Navigation can be difficult. There are relatively few road signs and those that do exist can be inaccurate. It is advisable to have a good road map with small towns on it, as road signs often only point to the nearest town, not the direction of the next large town. Towns usually do not have town entrance signs; it is best to look at the names of grocery shops and restaurants on the side of the road to determine where you are passing. Stop and ask, practise your Spanish. The centre of town is usually a public park with a Catholic church across the street.

In Costa Rica there are no official addresses, but two informal systems. The first (often used in tourist information) indicates the street where the establishment is located (e.g. “6th Avenue”) and the distance of the intersection (e.g. “between 21st and 23rd Street”). In practice, there are practically no street signs and residents do not even know the name of the street they are on. The second system, which is much more reliable and understood by residents, is known as the “Tico address”, which usually implies an oriented distance (e.g. “100 metres south, 50 metres east”) from a landmark (e.g. “the cathedral”).

It is worth mentioning the special naming system of the streets in San Jose. Avenues run in an east-west direction and streets in a north-south direction. The numbering is less direct. Starting from Central Avenue and going south, one finds 2nd, 4th, 6th Avenue, etc., while going north, one finds 1st, 3rd, 5th, etc. The streets are numbered with even numbers to the west and odd numbers to the east. This means that if you are at the intersection of 7th Avenue and 4th Street and are looking for 6th Avenue and 5th Street, you are on the wrong side of town.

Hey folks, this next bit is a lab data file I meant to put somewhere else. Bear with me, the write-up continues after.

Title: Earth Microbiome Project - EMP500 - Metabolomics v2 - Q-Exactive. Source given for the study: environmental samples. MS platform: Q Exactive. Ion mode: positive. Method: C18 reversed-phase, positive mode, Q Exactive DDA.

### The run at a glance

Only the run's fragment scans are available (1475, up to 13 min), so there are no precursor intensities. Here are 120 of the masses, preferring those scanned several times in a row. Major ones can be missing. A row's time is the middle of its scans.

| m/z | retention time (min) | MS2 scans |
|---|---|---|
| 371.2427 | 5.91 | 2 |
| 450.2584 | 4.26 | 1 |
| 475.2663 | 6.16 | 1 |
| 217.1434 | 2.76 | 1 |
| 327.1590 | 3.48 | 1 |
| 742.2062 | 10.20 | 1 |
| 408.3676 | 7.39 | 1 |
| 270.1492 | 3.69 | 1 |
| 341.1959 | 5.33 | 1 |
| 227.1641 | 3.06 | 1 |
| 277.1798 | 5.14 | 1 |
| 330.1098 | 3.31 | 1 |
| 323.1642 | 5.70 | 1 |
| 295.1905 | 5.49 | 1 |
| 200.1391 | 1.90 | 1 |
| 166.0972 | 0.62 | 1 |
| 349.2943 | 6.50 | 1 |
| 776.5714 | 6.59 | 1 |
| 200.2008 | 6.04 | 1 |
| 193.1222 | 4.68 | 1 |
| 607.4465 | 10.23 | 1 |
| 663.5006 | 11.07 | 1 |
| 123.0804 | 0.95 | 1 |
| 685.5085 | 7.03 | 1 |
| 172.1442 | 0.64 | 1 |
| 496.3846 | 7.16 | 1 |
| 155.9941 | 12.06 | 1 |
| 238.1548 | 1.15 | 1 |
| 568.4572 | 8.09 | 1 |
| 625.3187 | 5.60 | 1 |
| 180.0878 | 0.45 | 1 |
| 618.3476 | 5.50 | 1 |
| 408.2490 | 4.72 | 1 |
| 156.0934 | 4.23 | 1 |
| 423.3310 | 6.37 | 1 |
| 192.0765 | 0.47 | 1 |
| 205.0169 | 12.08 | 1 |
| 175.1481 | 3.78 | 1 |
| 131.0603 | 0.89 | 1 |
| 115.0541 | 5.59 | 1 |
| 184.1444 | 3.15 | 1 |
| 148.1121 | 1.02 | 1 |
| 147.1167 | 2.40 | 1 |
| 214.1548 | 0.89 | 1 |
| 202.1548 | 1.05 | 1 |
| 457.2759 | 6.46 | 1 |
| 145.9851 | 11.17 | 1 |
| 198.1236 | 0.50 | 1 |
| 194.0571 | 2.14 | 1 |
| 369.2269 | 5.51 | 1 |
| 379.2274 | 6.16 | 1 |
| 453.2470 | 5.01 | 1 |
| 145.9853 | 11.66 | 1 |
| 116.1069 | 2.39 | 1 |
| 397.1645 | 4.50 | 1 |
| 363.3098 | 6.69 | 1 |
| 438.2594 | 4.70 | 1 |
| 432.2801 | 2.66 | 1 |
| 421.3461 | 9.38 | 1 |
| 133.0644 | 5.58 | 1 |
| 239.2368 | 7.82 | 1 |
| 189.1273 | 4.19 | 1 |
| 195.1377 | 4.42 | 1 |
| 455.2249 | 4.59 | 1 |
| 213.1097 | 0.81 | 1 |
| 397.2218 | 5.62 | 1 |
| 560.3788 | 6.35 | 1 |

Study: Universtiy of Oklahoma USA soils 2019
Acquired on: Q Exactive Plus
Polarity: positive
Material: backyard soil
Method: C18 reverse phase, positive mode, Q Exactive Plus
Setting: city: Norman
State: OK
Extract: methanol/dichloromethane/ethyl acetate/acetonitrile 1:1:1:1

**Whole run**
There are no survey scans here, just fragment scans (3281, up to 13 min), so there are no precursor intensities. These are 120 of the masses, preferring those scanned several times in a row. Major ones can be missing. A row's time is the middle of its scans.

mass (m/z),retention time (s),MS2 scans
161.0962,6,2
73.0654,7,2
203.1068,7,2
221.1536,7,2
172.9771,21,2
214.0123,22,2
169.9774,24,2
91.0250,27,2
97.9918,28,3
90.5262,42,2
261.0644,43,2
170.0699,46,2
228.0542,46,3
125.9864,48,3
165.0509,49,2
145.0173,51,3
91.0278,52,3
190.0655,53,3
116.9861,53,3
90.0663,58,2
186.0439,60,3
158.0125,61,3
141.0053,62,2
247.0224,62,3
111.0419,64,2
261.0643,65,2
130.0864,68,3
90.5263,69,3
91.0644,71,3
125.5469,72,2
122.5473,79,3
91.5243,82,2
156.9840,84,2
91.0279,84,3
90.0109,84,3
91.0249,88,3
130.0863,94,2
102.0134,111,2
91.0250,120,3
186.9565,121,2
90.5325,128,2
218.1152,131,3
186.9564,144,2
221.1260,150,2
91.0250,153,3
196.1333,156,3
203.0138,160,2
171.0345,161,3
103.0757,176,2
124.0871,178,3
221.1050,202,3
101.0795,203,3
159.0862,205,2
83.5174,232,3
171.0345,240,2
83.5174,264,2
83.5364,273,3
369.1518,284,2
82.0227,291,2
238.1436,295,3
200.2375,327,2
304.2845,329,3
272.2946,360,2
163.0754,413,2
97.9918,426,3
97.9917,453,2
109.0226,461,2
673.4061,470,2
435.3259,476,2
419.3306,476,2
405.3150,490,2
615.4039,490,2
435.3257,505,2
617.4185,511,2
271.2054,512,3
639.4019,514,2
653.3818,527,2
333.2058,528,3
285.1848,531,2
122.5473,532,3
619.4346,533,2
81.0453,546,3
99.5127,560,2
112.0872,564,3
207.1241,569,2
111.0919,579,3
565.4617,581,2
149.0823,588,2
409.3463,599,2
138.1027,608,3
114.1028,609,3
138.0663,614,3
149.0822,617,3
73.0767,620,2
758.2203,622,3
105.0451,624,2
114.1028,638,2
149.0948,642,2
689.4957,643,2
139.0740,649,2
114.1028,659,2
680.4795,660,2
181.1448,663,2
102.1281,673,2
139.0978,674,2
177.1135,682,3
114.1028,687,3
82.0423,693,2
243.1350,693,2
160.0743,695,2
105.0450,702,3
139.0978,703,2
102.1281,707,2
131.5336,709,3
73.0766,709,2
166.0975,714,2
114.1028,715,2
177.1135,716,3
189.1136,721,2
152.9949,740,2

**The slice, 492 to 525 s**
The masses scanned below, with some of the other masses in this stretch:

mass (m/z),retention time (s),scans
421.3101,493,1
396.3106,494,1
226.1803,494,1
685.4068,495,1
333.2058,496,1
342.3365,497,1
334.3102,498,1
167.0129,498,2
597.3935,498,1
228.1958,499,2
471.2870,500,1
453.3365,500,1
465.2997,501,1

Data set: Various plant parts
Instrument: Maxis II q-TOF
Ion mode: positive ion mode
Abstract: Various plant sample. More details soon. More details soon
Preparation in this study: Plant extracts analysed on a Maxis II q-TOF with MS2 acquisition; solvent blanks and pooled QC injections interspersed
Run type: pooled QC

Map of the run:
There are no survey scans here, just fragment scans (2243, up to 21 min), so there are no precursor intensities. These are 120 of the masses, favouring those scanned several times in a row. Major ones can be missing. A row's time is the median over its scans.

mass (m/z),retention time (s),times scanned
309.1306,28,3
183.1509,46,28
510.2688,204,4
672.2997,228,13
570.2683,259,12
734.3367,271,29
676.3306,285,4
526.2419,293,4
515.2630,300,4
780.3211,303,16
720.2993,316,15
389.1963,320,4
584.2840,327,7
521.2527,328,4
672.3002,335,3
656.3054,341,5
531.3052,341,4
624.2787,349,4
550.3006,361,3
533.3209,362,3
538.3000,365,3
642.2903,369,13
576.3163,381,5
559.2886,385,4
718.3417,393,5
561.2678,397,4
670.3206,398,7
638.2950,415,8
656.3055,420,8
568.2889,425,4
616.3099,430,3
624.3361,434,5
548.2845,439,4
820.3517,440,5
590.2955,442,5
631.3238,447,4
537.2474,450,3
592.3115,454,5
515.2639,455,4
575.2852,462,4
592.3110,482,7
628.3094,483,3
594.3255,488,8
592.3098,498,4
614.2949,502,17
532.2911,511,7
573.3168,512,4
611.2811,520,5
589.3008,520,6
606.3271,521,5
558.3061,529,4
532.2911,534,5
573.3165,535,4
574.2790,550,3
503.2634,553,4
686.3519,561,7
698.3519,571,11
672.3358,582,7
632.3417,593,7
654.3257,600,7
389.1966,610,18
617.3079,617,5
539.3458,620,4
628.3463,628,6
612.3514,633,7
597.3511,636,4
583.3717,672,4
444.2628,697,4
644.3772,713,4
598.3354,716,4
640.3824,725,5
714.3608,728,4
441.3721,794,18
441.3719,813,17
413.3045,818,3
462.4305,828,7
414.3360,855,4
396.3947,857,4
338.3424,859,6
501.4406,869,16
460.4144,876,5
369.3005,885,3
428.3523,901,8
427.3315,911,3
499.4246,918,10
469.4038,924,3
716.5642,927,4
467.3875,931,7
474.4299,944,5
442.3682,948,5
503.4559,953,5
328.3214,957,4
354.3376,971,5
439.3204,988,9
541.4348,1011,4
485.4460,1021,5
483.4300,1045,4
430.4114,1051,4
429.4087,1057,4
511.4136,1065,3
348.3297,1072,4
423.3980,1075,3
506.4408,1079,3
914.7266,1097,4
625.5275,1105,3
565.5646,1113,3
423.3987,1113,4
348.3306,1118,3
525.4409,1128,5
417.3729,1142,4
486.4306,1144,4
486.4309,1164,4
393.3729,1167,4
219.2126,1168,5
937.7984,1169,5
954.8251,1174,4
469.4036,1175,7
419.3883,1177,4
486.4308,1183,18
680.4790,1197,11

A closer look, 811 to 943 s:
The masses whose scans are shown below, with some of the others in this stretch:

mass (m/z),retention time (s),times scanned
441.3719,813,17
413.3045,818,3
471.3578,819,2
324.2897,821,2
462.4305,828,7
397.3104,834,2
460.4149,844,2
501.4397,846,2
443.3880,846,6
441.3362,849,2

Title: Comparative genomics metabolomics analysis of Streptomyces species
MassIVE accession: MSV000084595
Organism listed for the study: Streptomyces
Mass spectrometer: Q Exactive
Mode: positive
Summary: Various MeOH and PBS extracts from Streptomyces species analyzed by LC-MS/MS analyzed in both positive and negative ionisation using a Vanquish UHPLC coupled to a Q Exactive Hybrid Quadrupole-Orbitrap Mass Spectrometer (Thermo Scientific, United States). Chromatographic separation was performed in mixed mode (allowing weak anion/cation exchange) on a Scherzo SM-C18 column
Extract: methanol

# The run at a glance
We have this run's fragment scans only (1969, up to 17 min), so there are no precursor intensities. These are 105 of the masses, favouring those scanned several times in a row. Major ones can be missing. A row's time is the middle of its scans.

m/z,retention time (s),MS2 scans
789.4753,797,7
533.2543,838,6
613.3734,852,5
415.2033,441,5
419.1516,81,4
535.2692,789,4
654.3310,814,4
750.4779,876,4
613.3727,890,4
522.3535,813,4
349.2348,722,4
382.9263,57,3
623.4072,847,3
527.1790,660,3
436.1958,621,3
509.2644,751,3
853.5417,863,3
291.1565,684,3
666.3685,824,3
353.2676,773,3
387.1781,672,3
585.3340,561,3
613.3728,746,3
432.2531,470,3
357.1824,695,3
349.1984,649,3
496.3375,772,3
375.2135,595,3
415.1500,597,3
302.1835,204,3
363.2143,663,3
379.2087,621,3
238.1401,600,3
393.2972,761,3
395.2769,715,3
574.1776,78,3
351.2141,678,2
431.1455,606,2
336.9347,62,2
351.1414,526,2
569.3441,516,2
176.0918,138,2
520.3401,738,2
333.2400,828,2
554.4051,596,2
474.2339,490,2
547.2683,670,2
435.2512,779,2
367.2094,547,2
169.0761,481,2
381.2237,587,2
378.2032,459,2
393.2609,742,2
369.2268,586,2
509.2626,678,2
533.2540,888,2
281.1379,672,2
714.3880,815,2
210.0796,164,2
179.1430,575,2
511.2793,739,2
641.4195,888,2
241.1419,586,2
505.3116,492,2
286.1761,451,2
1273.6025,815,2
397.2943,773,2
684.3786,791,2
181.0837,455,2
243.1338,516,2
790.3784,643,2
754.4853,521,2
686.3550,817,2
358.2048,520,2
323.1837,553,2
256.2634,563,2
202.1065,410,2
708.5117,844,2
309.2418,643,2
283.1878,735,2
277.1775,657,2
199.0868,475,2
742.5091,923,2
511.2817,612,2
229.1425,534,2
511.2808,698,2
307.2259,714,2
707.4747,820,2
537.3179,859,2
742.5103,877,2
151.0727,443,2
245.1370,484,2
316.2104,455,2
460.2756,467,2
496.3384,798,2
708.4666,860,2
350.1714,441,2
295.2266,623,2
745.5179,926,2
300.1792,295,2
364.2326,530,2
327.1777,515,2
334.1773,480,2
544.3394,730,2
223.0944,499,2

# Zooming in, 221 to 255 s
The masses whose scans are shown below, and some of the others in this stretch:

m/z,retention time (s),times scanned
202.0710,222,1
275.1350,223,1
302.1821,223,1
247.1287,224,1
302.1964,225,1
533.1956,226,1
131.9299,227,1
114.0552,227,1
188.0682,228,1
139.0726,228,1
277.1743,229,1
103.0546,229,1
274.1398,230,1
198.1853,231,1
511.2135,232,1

The petrol stations are full-service and the clerks are happy to accept dollars or colónes. The interesting thing is that Costa Rica is small and you don’t use a lot of petrol to get around, even if it seems like an eternity. Costa Rica is also a country of roundabouts, so Europeans won’t have a problem, but North Americans need to make sure they know how they work. The gas stations are really full service and you can have your oil checked, water filled and tyre pressure checked. The government owns an oil company and the private companies raise their prices to the level of the government price. It is recommended that you always use premium petrol and not regular petrol; regular petrol is contaminated. If you use “regular petrol”, you must change the fuel filter and clean the injectors after 5000 miles.

By bus

There are bus connections from neighbouring countries: Panama, Nicaragua, Honduras, El Salvador, Mexico and Guatemala.

There is an extensive network of bus routes within the country, with reasonable fares. Departures are very punctual, but journeys often take longer than expected. Stop at the tourist office in the city centre (under the Gold Museum in the Plaza – ask anyone and they can help you). The bus system is a safe and even fun way to see much of the country for little money and not have to worry about hiring a car. Finding your way around without knowing Spanish is no problem.

San José has a remarkably large number of bus terminals for a city of its size; bus departure locations change occasionally. Find out the location of the terminal of the bus you want to take.

With the boat

There is a twice-daily boat service between Los Chiles (in north-eastern Costa Rica), the former home of the Contras, and San Carlos, Nicaragua. The cost is about US$9 (payable in dollars, colones or Nicaraguan cordobas), plus a US$1 tax. The boats usually leave San Carlos at 10:30 am and 4 pm.

Small boat tours with less than 100 passengers start in Panama and end in Costa Rica or vice versa. On these cruises you can visit popular national parks like Manuel Antonio, but also remote beaches and stretches of coastline that are inaccessible by land. Prices range from $2,000 to $6,000 per person for tours of 7 to 10 days.

Large cruise ships sometimes dock or anchor in Puerto Caldera and Puntarenas for a day or two, usually to begin, end or continue cruises through the Panama Canal to or from the Caribbean or the United States.